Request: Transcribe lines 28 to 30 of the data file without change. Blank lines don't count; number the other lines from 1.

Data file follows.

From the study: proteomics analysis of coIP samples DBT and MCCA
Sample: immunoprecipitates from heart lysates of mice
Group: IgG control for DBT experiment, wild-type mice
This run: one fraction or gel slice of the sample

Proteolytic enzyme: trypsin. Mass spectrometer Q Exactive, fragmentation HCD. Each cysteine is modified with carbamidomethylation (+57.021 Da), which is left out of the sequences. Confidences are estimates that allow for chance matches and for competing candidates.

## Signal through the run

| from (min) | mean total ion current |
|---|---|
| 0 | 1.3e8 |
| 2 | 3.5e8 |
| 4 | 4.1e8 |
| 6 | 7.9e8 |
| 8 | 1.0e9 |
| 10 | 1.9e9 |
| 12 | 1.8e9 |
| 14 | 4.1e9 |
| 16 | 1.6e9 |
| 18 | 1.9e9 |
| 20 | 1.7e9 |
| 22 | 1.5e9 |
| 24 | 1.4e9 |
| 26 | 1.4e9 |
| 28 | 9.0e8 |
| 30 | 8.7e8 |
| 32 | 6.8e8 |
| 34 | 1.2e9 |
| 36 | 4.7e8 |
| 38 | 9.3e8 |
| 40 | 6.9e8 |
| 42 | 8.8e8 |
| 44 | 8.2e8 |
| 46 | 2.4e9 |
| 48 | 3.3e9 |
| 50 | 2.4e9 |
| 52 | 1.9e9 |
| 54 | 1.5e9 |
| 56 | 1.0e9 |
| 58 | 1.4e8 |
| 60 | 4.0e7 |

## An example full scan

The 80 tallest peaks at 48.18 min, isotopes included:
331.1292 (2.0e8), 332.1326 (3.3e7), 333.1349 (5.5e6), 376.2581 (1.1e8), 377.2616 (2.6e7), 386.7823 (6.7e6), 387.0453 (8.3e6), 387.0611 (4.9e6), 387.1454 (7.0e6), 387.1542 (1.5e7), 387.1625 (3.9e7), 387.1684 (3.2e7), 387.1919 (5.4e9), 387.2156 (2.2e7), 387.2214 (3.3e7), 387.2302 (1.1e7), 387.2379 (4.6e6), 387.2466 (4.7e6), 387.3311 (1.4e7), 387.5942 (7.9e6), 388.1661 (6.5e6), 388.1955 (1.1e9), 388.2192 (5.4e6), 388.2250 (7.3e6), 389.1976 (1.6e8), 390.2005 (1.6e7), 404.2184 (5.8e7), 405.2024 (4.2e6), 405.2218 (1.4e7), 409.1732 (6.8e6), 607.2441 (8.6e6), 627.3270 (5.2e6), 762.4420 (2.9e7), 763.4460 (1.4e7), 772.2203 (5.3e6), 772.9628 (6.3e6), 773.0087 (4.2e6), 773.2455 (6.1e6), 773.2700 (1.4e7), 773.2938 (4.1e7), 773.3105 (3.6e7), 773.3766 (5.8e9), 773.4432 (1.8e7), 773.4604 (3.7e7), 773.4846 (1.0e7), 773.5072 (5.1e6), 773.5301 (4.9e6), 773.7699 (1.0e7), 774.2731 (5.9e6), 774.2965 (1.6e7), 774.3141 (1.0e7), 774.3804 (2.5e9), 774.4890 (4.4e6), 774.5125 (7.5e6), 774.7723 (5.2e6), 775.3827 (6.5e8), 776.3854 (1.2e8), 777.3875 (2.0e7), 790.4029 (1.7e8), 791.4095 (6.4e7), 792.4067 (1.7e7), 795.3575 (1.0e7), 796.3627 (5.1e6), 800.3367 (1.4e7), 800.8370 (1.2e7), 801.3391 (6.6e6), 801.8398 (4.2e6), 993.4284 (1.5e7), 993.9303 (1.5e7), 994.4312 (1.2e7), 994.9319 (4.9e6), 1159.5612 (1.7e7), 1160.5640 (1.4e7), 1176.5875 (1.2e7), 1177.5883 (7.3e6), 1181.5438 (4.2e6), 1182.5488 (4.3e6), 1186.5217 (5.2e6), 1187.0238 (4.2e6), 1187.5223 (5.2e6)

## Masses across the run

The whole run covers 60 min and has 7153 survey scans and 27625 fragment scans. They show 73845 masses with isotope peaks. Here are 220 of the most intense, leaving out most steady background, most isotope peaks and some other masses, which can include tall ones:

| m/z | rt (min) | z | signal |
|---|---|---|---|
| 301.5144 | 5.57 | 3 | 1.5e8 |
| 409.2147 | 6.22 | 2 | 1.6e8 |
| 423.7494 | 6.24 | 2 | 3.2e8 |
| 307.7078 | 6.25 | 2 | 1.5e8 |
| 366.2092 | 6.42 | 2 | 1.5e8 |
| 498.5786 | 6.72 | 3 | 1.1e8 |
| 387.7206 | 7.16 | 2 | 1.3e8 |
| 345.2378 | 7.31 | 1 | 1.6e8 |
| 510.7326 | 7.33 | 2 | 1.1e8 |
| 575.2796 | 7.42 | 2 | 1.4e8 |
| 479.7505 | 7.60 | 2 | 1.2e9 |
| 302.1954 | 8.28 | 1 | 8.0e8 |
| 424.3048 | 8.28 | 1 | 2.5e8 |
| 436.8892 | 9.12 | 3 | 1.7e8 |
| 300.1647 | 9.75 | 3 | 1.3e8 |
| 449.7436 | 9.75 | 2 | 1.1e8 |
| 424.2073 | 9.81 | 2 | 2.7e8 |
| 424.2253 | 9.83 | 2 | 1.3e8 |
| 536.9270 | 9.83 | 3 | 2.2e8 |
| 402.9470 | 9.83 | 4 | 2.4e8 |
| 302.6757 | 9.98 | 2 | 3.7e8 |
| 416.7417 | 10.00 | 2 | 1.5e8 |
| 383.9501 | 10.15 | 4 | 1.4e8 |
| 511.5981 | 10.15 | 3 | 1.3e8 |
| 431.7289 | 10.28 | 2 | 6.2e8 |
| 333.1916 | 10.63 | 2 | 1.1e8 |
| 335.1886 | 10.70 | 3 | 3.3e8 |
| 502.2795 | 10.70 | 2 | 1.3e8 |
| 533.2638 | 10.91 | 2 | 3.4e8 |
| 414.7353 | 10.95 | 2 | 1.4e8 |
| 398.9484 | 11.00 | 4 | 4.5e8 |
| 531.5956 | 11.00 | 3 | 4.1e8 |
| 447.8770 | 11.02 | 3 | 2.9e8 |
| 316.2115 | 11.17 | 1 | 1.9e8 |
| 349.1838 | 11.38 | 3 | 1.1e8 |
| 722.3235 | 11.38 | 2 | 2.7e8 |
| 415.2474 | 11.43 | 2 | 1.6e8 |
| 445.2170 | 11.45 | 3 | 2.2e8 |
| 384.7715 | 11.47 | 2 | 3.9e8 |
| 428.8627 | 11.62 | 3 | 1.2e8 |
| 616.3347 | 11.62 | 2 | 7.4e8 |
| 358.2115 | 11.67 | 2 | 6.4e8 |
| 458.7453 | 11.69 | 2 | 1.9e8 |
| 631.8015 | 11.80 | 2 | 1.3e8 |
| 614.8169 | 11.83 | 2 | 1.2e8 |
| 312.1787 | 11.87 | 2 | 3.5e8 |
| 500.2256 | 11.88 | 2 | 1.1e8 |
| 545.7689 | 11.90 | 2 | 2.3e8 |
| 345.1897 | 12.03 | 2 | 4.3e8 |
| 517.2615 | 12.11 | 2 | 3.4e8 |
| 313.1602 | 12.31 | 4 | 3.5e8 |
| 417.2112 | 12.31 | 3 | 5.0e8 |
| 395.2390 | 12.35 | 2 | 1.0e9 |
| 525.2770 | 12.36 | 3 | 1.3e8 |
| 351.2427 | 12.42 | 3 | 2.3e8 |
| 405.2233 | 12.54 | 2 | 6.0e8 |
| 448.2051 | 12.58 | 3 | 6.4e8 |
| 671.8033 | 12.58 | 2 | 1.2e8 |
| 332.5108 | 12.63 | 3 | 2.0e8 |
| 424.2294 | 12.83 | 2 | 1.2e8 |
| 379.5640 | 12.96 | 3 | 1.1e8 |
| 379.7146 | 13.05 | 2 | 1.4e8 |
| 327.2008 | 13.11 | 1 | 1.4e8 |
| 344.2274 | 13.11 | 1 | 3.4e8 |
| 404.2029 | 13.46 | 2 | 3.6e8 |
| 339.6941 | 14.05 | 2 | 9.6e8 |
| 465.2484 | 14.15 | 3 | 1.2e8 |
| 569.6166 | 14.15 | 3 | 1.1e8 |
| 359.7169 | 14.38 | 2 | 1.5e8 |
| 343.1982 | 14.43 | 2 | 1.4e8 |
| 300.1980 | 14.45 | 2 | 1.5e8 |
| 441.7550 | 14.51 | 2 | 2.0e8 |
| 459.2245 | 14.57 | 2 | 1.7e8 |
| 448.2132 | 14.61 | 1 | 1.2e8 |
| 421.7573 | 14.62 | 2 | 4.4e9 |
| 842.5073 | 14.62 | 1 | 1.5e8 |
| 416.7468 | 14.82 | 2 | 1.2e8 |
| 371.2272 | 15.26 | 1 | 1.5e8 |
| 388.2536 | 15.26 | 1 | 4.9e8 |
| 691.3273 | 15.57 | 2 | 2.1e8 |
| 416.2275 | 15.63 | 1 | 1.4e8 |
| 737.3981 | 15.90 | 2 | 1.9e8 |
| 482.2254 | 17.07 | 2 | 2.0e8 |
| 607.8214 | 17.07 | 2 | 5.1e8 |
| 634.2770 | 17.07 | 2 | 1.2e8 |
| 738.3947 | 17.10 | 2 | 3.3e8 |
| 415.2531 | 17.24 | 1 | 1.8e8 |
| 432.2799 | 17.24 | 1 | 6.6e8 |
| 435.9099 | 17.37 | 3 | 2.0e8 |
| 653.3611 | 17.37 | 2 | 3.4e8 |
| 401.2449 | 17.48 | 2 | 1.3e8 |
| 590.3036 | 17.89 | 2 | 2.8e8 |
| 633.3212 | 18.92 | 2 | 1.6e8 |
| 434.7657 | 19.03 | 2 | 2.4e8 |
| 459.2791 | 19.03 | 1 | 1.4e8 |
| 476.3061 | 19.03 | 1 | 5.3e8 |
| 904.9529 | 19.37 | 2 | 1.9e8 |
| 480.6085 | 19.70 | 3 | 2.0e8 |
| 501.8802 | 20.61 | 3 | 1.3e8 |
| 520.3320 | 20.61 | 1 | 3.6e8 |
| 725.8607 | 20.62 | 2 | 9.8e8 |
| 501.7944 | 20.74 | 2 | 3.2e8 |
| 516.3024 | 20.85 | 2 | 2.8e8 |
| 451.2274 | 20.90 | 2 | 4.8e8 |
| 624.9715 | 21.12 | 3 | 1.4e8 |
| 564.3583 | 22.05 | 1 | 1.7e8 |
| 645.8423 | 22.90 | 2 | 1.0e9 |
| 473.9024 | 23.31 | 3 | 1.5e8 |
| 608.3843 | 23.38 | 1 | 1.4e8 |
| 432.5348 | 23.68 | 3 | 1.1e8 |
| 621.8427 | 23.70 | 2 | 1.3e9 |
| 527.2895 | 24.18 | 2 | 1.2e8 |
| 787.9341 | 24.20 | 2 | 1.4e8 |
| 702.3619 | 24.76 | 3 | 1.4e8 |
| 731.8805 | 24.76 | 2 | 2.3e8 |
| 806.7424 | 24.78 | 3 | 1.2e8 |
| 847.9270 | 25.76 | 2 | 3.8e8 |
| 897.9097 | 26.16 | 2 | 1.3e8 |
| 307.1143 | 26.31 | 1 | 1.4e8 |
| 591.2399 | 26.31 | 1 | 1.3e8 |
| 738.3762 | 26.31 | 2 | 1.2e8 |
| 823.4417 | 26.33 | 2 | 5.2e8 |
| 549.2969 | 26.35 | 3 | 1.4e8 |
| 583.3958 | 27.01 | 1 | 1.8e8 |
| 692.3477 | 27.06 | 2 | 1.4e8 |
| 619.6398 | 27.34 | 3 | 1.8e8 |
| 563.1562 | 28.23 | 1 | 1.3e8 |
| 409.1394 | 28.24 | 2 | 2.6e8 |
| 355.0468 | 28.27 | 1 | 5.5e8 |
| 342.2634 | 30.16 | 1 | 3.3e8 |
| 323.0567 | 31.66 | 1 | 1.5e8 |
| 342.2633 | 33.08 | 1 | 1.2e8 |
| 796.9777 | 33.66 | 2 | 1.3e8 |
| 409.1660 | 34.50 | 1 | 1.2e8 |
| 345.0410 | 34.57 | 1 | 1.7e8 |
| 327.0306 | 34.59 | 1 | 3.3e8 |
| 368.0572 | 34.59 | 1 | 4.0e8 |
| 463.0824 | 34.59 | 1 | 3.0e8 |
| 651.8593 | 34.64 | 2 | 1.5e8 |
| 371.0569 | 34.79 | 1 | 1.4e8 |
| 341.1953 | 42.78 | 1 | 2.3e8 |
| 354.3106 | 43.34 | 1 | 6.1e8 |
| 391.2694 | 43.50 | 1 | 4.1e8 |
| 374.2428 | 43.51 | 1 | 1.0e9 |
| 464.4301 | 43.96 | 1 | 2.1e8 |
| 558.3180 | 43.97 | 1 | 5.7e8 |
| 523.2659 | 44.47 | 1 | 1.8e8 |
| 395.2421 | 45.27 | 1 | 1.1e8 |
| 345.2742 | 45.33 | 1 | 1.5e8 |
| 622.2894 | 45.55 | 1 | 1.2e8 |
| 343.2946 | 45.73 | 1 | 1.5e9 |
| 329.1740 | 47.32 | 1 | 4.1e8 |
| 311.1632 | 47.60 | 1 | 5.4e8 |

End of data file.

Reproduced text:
| 38 | 9.3e8 |
| 40 | 6.9e8 |
| 42 | 8.8e8 |